All of the heard went out on to the common grazing's by Pearls grave last night they lay down around about it, it's funny how they do that for a while like they are saying good bye then after a couple of days they leave.
It will take a little time to get over the shock of loosing Pearl but I will have her calf to keep me busy and occupied.
We never got much done in the end on Saturday as neither of us could concentrate on the job, I ended up hitting my thumb with the hammer so hard I nearly fainted, instead I let it all out the pain the loss the heartbreak, the deep scream from within, my husband grabbed me and hugged me, it does not mend anything but it makes you feel someone is there to catch you when you fall.

Monday, 6 August 2007

Waiting with baited breath

We heard this weekend that there has been an outbreak of the deadly disease Foot & Mouth again.
It appears to have broken out in the Guilford area in Surrey England.
We were supposed to be attending the Agricultural show in Lorn near Oban on Saturday the 4th Aug but we received a call from one of the organisers late on Friday evening telling us that there has been a movement restriction put on all Cattle, Sheep & Pigs because of a suspected outbreak.
Well we watched the news bulletins all through the night to find out what we could, I know we are a long way from Surrey but this disease can spread so quickly if not controlled straight away.
This time all movements were banned as soon as the outbreak was confirmed not like last time when shows and sales were still going on.
Millions of animals were slaughtered needlessly because of panic by the government agencies.
Hopefully it will have been stopped in it's tracks.
I think all the Agricultural sector at this time will be waiting with baited breath to see what happens in the next 10 - 14 days.
I don't think many more of us could stomach another catastrophe like the last one.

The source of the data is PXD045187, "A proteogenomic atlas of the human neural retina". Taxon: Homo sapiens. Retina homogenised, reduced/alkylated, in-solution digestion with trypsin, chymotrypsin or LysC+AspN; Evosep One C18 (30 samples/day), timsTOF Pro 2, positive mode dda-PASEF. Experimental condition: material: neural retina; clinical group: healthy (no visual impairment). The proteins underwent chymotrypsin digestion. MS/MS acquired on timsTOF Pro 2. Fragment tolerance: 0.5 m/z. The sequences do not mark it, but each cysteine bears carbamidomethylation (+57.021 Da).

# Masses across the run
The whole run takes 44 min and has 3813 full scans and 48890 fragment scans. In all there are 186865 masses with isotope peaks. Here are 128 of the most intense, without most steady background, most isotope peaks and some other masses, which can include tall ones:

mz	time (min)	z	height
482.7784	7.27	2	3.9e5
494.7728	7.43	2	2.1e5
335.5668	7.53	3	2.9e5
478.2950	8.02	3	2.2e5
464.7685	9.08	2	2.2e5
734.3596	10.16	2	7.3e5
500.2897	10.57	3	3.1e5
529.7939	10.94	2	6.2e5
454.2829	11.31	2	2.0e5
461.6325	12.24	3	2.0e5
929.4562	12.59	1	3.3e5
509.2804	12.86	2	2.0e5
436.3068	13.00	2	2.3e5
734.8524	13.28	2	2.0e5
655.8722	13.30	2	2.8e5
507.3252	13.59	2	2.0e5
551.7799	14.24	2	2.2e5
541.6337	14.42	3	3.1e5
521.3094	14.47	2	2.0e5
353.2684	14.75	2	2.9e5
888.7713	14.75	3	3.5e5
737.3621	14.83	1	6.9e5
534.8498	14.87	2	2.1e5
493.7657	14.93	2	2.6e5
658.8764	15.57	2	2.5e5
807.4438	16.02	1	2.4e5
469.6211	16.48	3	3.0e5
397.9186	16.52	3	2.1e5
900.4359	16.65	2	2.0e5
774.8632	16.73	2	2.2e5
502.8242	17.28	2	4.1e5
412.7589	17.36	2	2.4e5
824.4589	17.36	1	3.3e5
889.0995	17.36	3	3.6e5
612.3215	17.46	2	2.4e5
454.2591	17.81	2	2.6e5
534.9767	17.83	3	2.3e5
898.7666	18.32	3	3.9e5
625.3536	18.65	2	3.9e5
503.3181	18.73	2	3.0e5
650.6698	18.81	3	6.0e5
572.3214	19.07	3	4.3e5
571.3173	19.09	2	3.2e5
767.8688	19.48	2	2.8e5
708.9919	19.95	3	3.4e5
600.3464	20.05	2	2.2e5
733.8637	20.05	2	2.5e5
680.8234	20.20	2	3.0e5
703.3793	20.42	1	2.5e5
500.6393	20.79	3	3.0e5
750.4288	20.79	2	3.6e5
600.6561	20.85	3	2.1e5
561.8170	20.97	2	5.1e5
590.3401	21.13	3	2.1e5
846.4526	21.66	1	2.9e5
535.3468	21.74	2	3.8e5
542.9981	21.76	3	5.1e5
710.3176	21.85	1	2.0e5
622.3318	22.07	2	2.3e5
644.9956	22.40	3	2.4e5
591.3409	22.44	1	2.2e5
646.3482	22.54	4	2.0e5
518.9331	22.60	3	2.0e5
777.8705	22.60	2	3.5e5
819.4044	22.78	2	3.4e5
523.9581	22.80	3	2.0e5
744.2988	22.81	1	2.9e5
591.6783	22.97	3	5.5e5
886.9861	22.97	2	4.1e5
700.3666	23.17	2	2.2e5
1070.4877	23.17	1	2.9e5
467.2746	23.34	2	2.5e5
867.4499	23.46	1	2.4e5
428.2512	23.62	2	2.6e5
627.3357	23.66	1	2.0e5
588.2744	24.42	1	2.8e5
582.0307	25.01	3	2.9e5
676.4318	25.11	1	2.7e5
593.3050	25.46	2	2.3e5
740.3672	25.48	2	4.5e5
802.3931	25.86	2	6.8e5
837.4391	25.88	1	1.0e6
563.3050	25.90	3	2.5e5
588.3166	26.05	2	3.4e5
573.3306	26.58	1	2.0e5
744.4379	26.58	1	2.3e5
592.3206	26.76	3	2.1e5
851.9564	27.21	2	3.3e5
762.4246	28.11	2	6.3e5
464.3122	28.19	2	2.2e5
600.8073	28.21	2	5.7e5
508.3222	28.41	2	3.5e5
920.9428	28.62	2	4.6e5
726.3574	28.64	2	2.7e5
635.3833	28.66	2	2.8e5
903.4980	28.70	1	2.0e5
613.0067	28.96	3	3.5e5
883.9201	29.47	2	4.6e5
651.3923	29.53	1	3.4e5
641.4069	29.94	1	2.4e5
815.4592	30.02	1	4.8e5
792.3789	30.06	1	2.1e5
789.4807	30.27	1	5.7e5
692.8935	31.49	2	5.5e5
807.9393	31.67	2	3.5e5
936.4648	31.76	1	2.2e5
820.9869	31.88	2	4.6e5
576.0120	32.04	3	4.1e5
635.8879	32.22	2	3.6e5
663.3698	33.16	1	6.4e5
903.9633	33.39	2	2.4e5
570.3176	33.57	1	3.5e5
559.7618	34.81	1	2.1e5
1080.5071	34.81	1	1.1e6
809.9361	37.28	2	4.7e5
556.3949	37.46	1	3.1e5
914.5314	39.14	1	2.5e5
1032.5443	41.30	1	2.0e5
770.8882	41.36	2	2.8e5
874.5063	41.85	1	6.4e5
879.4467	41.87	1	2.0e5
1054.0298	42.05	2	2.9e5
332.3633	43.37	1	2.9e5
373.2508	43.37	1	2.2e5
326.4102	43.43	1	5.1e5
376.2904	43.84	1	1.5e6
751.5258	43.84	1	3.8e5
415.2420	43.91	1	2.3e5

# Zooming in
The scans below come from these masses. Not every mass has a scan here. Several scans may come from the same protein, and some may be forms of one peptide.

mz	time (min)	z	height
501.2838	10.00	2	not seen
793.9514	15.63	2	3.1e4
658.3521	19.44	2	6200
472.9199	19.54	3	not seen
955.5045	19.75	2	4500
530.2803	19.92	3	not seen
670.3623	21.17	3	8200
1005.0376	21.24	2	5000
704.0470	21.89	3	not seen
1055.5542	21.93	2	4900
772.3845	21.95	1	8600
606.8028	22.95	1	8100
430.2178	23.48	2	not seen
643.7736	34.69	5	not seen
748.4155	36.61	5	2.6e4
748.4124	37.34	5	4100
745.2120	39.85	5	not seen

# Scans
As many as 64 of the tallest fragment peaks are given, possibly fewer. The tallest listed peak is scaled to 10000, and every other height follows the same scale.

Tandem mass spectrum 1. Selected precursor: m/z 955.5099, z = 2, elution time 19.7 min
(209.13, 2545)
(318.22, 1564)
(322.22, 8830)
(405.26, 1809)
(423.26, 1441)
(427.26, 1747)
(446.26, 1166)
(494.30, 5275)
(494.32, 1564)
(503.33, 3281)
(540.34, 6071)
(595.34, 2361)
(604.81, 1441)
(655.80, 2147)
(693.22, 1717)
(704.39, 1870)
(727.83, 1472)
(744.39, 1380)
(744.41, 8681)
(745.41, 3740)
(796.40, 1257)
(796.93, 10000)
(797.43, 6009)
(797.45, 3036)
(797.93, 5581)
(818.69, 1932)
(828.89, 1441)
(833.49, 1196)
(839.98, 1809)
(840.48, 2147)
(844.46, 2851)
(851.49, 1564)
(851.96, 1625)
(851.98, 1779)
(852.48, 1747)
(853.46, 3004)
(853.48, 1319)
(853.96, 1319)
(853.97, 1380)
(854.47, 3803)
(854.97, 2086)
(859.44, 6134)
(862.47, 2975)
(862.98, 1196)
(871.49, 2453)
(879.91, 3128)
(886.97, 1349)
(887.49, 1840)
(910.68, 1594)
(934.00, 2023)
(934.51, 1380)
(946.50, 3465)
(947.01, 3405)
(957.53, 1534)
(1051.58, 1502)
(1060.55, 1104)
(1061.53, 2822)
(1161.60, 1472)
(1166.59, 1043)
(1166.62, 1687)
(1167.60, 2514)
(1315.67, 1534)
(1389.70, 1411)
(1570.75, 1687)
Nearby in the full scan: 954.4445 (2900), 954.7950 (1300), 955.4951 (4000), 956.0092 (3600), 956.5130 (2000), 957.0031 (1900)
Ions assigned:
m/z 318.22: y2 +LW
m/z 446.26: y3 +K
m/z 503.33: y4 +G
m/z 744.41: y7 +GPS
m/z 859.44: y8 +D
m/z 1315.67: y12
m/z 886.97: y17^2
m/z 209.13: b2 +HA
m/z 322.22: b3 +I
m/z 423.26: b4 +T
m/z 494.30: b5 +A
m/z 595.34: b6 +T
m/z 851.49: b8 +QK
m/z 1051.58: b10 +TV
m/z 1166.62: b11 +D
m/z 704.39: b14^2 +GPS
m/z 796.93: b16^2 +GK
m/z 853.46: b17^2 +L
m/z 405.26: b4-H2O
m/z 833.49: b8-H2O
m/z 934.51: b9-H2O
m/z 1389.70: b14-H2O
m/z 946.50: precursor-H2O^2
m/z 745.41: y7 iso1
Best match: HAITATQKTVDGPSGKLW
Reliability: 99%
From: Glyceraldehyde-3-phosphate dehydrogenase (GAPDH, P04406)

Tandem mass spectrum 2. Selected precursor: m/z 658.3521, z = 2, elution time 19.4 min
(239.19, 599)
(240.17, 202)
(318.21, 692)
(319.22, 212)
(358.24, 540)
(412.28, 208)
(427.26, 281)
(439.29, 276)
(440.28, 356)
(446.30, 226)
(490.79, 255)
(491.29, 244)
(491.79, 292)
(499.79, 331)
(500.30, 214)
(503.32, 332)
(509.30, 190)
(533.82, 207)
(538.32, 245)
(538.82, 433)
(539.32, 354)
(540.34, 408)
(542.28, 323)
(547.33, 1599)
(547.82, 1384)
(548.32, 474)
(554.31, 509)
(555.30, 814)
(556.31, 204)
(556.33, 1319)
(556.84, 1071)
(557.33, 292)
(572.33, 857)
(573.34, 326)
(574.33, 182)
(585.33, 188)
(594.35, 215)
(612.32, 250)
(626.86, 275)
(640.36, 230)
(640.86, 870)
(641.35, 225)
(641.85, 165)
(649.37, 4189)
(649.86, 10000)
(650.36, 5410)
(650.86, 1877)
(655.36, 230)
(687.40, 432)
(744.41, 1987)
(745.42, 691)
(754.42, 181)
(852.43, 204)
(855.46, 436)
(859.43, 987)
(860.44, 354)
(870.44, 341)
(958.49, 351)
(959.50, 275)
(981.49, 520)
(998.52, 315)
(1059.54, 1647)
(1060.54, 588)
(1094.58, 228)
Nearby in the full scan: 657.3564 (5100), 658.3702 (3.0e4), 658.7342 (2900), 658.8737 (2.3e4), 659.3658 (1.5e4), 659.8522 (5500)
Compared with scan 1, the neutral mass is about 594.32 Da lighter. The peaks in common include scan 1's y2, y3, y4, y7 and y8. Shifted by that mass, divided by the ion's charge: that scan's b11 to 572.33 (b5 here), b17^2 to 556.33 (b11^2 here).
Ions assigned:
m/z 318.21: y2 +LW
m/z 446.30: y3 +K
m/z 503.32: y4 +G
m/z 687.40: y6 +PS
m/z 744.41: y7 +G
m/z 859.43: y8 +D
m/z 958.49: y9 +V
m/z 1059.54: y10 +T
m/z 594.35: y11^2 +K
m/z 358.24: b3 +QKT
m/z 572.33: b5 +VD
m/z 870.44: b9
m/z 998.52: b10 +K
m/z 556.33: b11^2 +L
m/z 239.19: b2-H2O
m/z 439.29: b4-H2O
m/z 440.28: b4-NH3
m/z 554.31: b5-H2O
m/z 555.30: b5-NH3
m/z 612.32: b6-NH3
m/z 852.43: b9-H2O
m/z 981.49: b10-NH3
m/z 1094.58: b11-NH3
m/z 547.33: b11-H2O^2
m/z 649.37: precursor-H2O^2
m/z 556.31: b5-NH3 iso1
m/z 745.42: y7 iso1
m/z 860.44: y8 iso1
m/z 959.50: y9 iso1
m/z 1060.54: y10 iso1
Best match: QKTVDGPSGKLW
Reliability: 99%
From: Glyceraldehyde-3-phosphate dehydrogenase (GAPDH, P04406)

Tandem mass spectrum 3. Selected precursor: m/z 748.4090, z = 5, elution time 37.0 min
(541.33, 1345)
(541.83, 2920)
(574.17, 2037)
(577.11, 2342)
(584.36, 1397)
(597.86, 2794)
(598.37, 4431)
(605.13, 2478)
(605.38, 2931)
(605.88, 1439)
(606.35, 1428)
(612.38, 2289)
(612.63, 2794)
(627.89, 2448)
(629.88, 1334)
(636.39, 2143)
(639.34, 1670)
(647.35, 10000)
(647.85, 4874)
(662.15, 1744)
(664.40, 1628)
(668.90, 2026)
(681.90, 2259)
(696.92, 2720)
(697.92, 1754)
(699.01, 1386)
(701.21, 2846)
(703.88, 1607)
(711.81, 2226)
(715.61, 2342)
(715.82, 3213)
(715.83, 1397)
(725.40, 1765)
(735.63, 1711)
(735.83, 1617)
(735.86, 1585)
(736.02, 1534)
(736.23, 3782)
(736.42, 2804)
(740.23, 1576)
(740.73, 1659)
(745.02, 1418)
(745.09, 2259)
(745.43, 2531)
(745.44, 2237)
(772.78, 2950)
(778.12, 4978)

It will be even harder this time if it does get out as we are going into the Autumn quarter of the year soon and the animals will require feed and if movements are still suspended that means we will be feeding surplus animals through the winter because we cannot sell them until the movement bans are lifted.
We have been told by the press agencies that the outbreak is suspected to have come from a Government testing laboratory 3-4 miles away from the outbreak.
Isn't that ironic, we are penalised and jumped on from a great height if our quality procedures are not adhered to in any way and the government let the most vicious of bacteria escape from their laboratories who will penalise them I ask myself?
So we are all praying that this is a one off incident and no more outbreaks will show up, but god help us if it gets hold.
I worry about people traveling up on holiday over the border from the south this disease is an airborne virus and can travel for miles.
It all has a knock on effect even to tourism which parts of our area depend on.
In our area most of the livestock is on small farms and crofts, this would mean devastation for our area if it broke out here.
We just seemed to get back on to an even keel and import, exports on the go again when bang we are dropped from a great plateu into darkness again.
If this is our governments fault they will have a lot to answer for by the agricultural industry.